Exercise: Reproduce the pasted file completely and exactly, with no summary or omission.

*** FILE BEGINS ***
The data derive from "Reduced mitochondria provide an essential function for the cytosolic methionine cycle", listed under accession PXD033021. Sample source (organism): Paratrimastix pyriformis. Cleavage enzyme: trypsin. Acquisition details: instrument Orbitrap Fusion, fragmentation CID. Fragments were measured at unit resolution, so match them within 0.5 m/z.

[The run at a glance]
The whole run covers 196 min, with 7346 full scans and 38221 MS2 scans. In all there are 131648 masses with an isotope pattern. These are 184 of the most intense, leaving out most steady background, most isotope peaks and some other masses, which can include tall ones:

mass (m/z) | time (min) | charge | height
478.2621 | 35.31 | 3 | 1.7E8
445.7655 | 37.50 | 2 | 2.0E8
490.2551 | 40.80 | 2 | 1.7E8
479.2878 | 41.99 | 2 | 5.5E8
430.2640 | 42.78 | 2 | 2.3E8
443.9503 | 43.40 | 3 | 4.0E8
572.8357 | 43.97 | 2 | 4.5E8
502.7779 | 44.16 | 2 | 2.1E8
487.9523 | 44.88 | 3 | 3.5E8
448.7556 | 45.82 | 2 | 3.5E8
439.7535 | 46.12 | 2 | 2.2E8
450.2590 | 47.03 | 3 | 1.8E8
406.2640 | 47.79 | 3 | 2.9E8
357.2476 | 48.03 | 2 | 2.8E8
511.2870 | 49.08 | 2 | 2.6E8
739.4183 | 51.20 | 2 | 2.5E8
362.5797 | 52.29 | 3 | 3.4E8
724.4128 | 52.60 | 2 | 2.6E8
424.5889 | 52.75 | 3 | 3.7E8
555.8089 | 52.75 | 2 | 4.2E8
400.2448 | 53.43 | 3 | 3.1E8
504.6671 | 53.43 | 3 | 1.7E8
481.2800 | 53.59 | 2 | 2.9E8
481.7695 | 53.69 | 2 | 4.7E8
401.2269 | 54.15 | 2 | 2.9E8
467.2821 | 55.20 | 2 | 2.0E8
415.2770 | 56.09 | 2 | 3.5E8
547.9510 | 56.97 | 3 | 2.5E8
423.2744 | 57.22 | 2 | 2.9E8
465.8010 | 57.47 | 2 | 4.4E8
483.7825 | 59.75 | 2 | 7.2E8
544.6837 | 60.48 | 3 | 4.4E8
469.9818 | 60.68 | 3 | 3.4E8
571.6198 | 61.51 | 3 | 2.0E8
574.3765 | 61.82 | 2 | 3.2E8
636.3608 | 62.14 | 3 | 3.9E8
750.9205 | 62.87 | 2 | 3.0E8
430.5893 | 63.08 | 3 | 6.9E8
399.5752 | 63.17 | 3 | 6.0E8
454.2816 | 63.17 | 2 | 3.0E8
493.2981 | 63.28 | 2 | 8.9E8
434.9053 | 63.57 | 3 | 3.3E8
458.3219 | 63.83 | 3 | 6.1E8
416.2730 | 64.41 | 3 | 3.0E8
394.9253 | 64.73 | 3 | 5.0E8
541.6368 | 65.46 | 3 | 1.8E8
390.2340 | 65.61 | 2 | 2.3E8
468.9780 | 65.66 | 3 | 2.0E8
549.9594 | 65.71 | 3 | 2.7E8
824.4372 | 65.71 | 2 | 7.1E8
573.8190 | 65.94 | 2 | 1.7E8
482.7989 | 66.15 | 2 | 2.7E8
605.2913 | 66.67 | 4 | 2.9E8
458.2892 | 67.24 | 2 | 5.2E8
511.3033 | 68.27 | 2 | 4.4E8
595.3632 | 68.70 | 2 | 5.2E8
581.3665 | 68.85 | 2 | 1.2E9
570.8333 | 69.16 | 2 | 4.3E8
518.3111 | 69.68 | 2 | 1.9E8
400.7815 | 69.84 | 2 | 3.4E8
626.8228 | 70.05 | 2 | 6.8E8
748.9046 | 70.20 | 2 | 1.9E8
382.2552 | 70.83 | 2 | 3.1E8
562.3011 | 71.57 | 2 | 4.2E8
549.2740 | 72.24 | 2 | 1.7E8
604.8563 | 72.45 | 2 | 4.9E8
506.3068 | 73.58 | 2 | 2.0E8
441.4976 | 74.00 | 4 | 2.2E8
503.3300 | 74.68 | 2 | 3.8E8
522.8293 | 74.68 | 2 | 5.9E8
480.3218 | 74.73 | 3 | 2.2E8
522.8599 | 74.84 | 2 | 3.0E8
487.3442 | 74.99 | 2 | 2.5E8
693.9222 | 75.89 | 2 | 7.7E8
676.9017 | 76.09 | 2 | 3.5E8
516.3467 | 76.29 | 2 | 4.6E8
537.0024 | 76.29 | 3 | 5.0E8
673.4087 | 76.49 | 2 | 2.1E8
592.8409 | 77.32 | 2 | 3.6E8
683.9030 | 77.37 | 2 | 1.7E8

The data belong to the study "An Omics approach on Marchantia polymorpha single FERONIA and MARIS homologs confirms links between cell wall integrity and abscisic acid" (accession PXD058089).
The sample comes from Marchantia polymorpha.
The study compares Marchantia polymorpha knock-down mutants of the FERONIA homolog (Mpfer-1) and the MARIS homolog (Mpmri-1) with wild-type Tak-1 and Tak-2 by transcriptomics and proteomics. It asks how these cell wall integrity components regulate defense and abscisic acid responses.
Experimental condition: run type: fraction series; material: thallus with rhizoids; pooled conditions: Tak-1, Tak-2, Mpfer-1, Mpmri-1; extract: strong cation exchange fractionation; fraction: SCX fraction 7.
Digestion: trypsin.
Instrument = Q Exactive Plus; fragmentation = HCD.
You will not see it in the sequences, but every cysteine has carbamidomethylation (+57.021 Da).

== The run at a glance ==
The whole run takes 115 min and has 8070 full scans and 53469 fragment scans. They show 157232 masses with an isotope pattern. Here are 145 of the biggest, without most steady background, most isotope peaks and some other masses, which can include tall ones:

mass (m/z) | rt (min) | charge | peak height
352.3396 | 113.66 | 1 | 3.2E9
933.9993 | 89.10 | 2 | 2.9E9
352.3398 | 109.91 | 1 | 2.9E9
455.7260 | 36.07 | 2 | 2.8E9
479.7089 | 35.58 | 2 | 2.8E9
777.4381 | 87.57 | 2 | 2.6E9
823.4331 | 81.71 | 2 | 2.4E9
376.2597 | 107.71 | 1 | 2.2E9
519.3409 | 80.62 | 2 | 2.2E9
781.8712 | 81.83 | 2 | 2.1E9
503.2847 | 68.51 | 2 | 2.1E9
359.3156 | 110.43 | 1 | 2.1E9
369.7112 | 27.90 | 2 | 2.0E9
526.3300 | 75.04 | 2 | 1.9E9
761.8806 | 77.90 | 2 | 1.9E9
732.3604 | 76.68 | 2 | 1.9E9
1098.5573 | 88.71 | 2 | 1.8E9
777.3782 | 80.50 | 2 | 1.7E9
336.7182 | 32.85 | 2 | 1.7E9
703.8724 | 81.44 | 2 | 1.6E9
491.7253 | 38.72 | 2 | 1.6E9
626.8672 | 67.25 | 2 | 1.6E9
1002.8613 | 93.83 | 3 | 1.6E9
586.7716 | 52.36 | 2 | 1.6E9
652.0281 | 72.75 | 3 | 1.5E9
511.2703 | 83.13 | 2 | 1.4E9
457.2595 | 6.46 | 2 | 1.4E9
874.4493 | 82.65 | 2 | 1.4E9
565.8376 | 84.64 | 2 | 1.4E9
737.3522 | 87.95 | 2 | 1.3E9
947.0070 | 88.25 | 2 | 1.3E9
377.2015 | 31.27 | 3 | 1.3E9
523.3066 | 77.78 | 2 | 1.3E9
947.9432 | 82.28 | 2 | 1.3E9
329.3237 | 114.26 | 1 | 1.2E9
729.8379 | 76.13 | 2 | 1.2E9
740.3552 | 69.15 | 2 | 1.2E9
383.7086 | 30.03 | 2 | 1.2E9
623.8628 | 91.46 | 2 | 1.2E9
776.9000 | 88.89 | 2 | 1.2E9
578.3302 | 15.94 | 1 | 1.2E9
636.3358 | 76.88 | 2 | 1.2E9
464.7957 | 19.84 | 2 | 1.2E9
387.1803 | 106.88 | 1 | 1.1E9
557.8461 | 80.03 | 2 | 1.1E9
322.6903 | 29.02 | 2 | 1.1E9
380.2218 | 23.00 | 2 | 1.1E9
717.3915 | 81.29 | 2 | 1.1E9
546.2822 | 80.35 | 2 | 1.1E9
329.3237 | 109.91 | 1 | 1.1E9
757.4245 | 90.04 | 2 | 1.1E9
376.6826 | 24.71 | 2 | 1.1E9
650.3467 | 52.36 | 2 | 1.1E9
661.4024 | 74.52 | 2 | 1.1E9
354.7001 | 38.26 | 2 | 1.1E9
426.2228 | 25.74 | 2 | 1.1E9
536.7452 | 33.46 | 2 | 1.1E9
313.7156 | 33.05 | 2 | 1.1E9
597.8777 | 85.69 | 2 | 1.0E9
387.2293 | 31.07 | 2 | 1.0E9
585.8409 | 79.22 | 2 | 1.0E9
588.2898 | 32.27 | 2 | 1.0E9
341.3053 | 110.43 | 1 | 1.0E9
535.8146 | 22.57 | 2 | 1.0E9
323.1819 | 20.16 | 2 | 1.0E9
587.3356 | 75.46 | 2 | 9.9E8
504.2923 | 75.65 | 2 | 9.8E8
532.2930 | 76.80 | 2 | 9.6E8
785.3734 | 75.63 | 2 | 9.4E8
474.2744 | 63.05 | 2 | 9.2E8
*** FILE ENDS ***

The data derive from "Reduced mitochondria provide an essential function for the cytosolic methionine cycle", listed under accession PXD033021. Sample source (organism): Paratrimastix pyriformis. Cleavage enzyme: trypsin. Acquisition details: instrument Orbitrap Fusion, fragmentation CID. Fragments were measured at unit resolution, so match them within 0.5 m/z.

[The run at a glance]
The whole run covers 196 min, with 7346 full scans and 38221 MS2 scans. In all there are 131648 masses with an isotope pattern. These are 184 of the most intense, leaving out most steady background, most isotope peaks and some other masses, which can include tall ones:

mass (m/z) | time (min) | charge | height
478.2621 | 35.31 | 3 | 1.7E8
445.7655 | 37.50 | 2 | 2.0E8
490.2551 | 40.80 | 2 | 1.7E8
479.2878 | 41.99 | 2 | 5.5E8
430.2640 | 42.78 | 2 | 2.3E8
443.9503 | 43.40 | 3 | 4.0E8
572.8357 | 43.97 | 2 | 4.5E8
502.7779 | 44.16 | 2 | 2.1E8
487.9523 | 44.88 | 3 | 3.5E8
448.7556 | 45.82 | 2 | 3.5E8
439.7535 | 46.12 | 2 | 2.2E8
450.2590 | 47.03 | 3 | 1.8E8
406.2640 | 47.79 | 3 | 2.9E8
357.2476 | 48.03 | 2 | 2.8E8
511.2870 | 49.08 | 2 | 2.6E8
739.4183 | 51.20 | 2 | 2.5E8
362.5797 | 52.29 | 3 | 3.4E8
724.4128 | 52.60 | 2 | 2.6E8
424.5889 | 52.75 | 3 | 3.7E8
555.8089 | 52.75 | 2 | 4.2E8
400.2448 | 53.43 | 3 | 3.1E8
504.6671 | 53.43 | 3 | 1.7E8
481.2800 | 53.59 | 2 | 2.9E8
481.7695 | 53.69 | 2 | 4.7E8
401.2269 | 54.15 | 2 | 2.9E8
467.2821 | 55.20 | 2 | 2.0E8
415.2770 | 56.09 | 2 | 3.5E8
547.9510 | 56.97 | 3 | 2.5E8
423.2744 | 57.22 | 2 | 2.9E8
465.8010 | 57.47 | 2 | 4.4E8
483.7825 | 59.75 | 2 | 7.2E8
544.6837 | 60.48 | 3 | 4.4E8
469.9818 | 60.68 | 3 | 3.4E8
571.6198 | 61.51 | 3 | 2.0E8
574.3765 | 61.82 | 2 | 3.2E8
636.3608 | 62.14 | 3 | 3.9E8
750.9205 | 62.87 | 2 | 3.0E8
430.5893 | 63.08 | 3 | 6.9E8
399.5752 | 63.17 | 3 | 6.0E8
454.2816 | 63.17 | 2 | 3.0E8
493.2981 | 63.28 | 2 | 8.9E8
434.9053 | 63.57 | 3 | 3.3E8
458.3219 | 63.83 | 3 | 6.1E8
416.2730 | 64.41 | 3 | 3.0E8
394.9253 | 64.73 | 3 | 5.0E8
541.6368 | 65.46 | 3 | 1.8E8
390.2340 | 65.61 | 2 | 2.3E8
468.9780 | 65.66 | 3 | 2.0E8
549.9594 | 65.71 | 3 | 2.7E8
824.4372 | 65.71 | 2 | 7.1E8
573.8190 | 65.94 | 2 | 1.7E8
482.7989 | 66.15 | 2 | 2.7E8
605.2913 | 66.67 | 4 | 2.9E8
458.2892 | 67.24 | 2 | 5.2E8
511.3033 | 68.27 | 2 | 4.4E8
595.3632 | 68.70 | 2 | 5.2E8
581.3665 | 68.85 | 2 | 1.2E9
570.8333 | 69.16 | 2 | 4.3E8
518.3111 | 69.68 | 2 | 1.9E8
400.7815 | 69.84 | 2 | 3.4E8
626.8228 | 70.05 | 2 | 6.8E8
748.9046 | 70.20 | 2 | 1.9E8
382.2552 | 70.83 | 2 | 3.1E8
562.3011 | 71.57 | 2 | 4.2E8
549.2740 | 72.24 | 2 | 1.7E8
604.8563 | 72.45 | 2 | 4.9E8
506.3068 | 73.58 | 2 | 2.0E8
441.4976 | 74.00 | 4 | 2.2E8
503.3300 | 74.68 | 2 | 3.8E8
522.8293 | 74.68 | 2 | 5.9E8
480.3218 | 74.73 | 3 | 2.2E8
522.8599 | 74.84 | 2 | 3.0E8
487.3442 | 74.99 | 2 | 2.5E8
693.9222 | 75.89 | 2 | 7.7E8
676.9017 | 76.09 | 2 | 3.5E8
516.3467 | 76.29 | 2 | 4.6E8
537.0024 | 76.29 | 3 | 5.0E8
673.4087 | 76.49 | 2 | 2.1E8
592.8409 | 77.32 | 2 | 3.6E8
683.9030 | 77.37 | 2 | 1.7E8

The data belong to the study "An Omics approach on Marchantia polymorpha single FERONIA and MARIS homologs confirms links between cell wall integrity and abscisic acid" (accession PXD058089).
The sample comes from Marchantia polymorpha.
The study compares Marchantia polymorpha knock-down mutants of the FERONIA homolog (Mpfer-1) and the MARIS homolog (Mpmri-1) with wild-type Tak-1 and Tak-2 by transcriptomics and proteomics. It asks how these cell wall integrity components regulate defense and abscisic acid responses.
Experimental condition: run type: fraction series; material: thallus with rhizoids; pooled conditions: Tak-1, Tak-2, Mpfer-1, Mpmri-1; extract: strong cation exchange fractionation; fraction: SCX fraction 7.
Digestion: trypsin.
Instrument = Q Exactive Plus; fragmentation = HCD.
You will not see it in the sequences, but every cysteine has carbamidomethylation (+57.021 Da).

== The run at a glance ==
The whole run takes 115 min and has 8070 full scans and 53469 fragment scans. They show 157232 masses with an isotope pattern. Here are 145 of the biggest, without most steady background, most isotope peaks and some other masses, which can include tall ones:

mass (m/z) | rt (min) | charge | peak height
352.3396 | 113.66 | 1 | 3.2E9
933.9993 | 89.10 | 2 | 2.9E9
352.3398 | 109.91 | 1 | 2.9E9
455.7260 | 36.07 | 2 | 2.8E9
479.7089 | 35.58 | 2 | 2.8E9
777.4381 | 87.57 | 2 | 2.6E9
823.4331 | 81.71 | 2 | 2.4E9
376.2597 | 107.71 | 1 | 2.2E9
519.3409 | 80.62 | 2 | 2.2E9
781.8712 | 81.83 | 2 | 2.1E9
503.2847 | 68.51 | 2 | 2.1E9
359.3156 | 110.43 | 1 | 2.1E9
369.7112 | 27.90 | 2 | 2.0E9
526.3300 | 75.04 | 2 | 1.9E9
761.8806 | 77.90 | 2 | 1.9E9
732.3604 | 76.68 | 2 | 1.9E9
1098.5573 | 88.71 | 2 | 1.8E9
777.3782 | 80.50 | 2 | 1.7E9
336.7182 | 32.85 | 2 | 1.7E9
703.8724 | 81.44 | 2 | 1.6E9
491.7253 | 38.72 | 2 | 1.6E9
626.8672 | 67.25 | 2 | 1.6E9
1002.8613 | 93.83 | 3 | 1.6E9
586.7716 | 52.36 | 2 | 1.6E9
652.0281 | 72.75 | 3 | 1.5E9
511.2703 | 83.13 | 2 | 1.4E9
457.2595 | 6.46 | 2 | 1.4E9
874.4493 | 82.65 | 2 | 1.4E9
565.8376 | 84.64 | 2 | 1.4E9
737.3522 | 87.95 | 2 | 1.3E9
947.0070 | 88.25 | 2 | 1.3E9
377.2015 | 31.27 | 3 | 1.3E9
523.3066 | 77.78 | 2 | 1.3E9
947.9432 | 82.28 | 2 | 1.3E9
329.3237 | 114.26 | 1 | 1.2E9
729.8379 | 76.13 | 2 | 1.2E9
740.3552 | 69.15 | 2 | 1.2E9
383.7086 | 30.03 | 2 | 1.2E9
623.8628 | 91.46 | 2 | 1.2E9
776.9000 | 88.89 | 2 | 1.2E9
578.3302 | 15.94 | 1 | 1.2E9
636.3358 | 76.88 | 2 | 1.2E9
464.7957 | 19.84 | 2 | 1.2E9
387.1803 | 106.88 | 1 | 1.1E9
557.8461 | 80.03 | 2 | 1.1E9
322.6903 | 29.02 | 2 | 1.1E9
380.2218 | 23.00 | 2 | 1.1E9
717.3915 | 81.29 | 2 | 1.1E9
546.2822 | 80.35 | 2 | 1.1E9
329.3237 | 109.91 | 1 | 1.1E9
757.4245 | 90.04 | 2 | 1.1E9
376.6826 | 24.71 | 2 | 1.1E9
650.3467 | 52.36 | 2 | 1.1E9
661.4024 | 74.52 | 2 | 1.1E9
354.7001 | 38.26 | 2 | 1.1E9
426.2228 | 25.74 | 2 | 1.1E9
536.7452 | 33.46 | 2 | 1.1E9
313.7156 | 33.05 | 2 | 1.1E9
597.8777 | 85.69 | 2 | 1.0E9
387.2293 | 31.07 | 2 | 1.0E9
585.8409 | 79.22 | 2 | 1.0E9
588.2898 | 32.27 | 2 | 1.0E9
341.3053 | 110.43 | 1 | 1.0E9
535.8146 | 22.57 | 2 | 1.0E9
323.1819 | 20.16 | 2 | 1.0E9
587.3356 | 75.46 | 2 | 9.9E8
504.2923 | 75.65 | 2 | 9.8E8
532.2930 | 76.80 | 2 | 9.6E8
785.3734 | 75.63 | 2 | 9.4E8
474.2744 | 63.05 | 2 | 9.2E8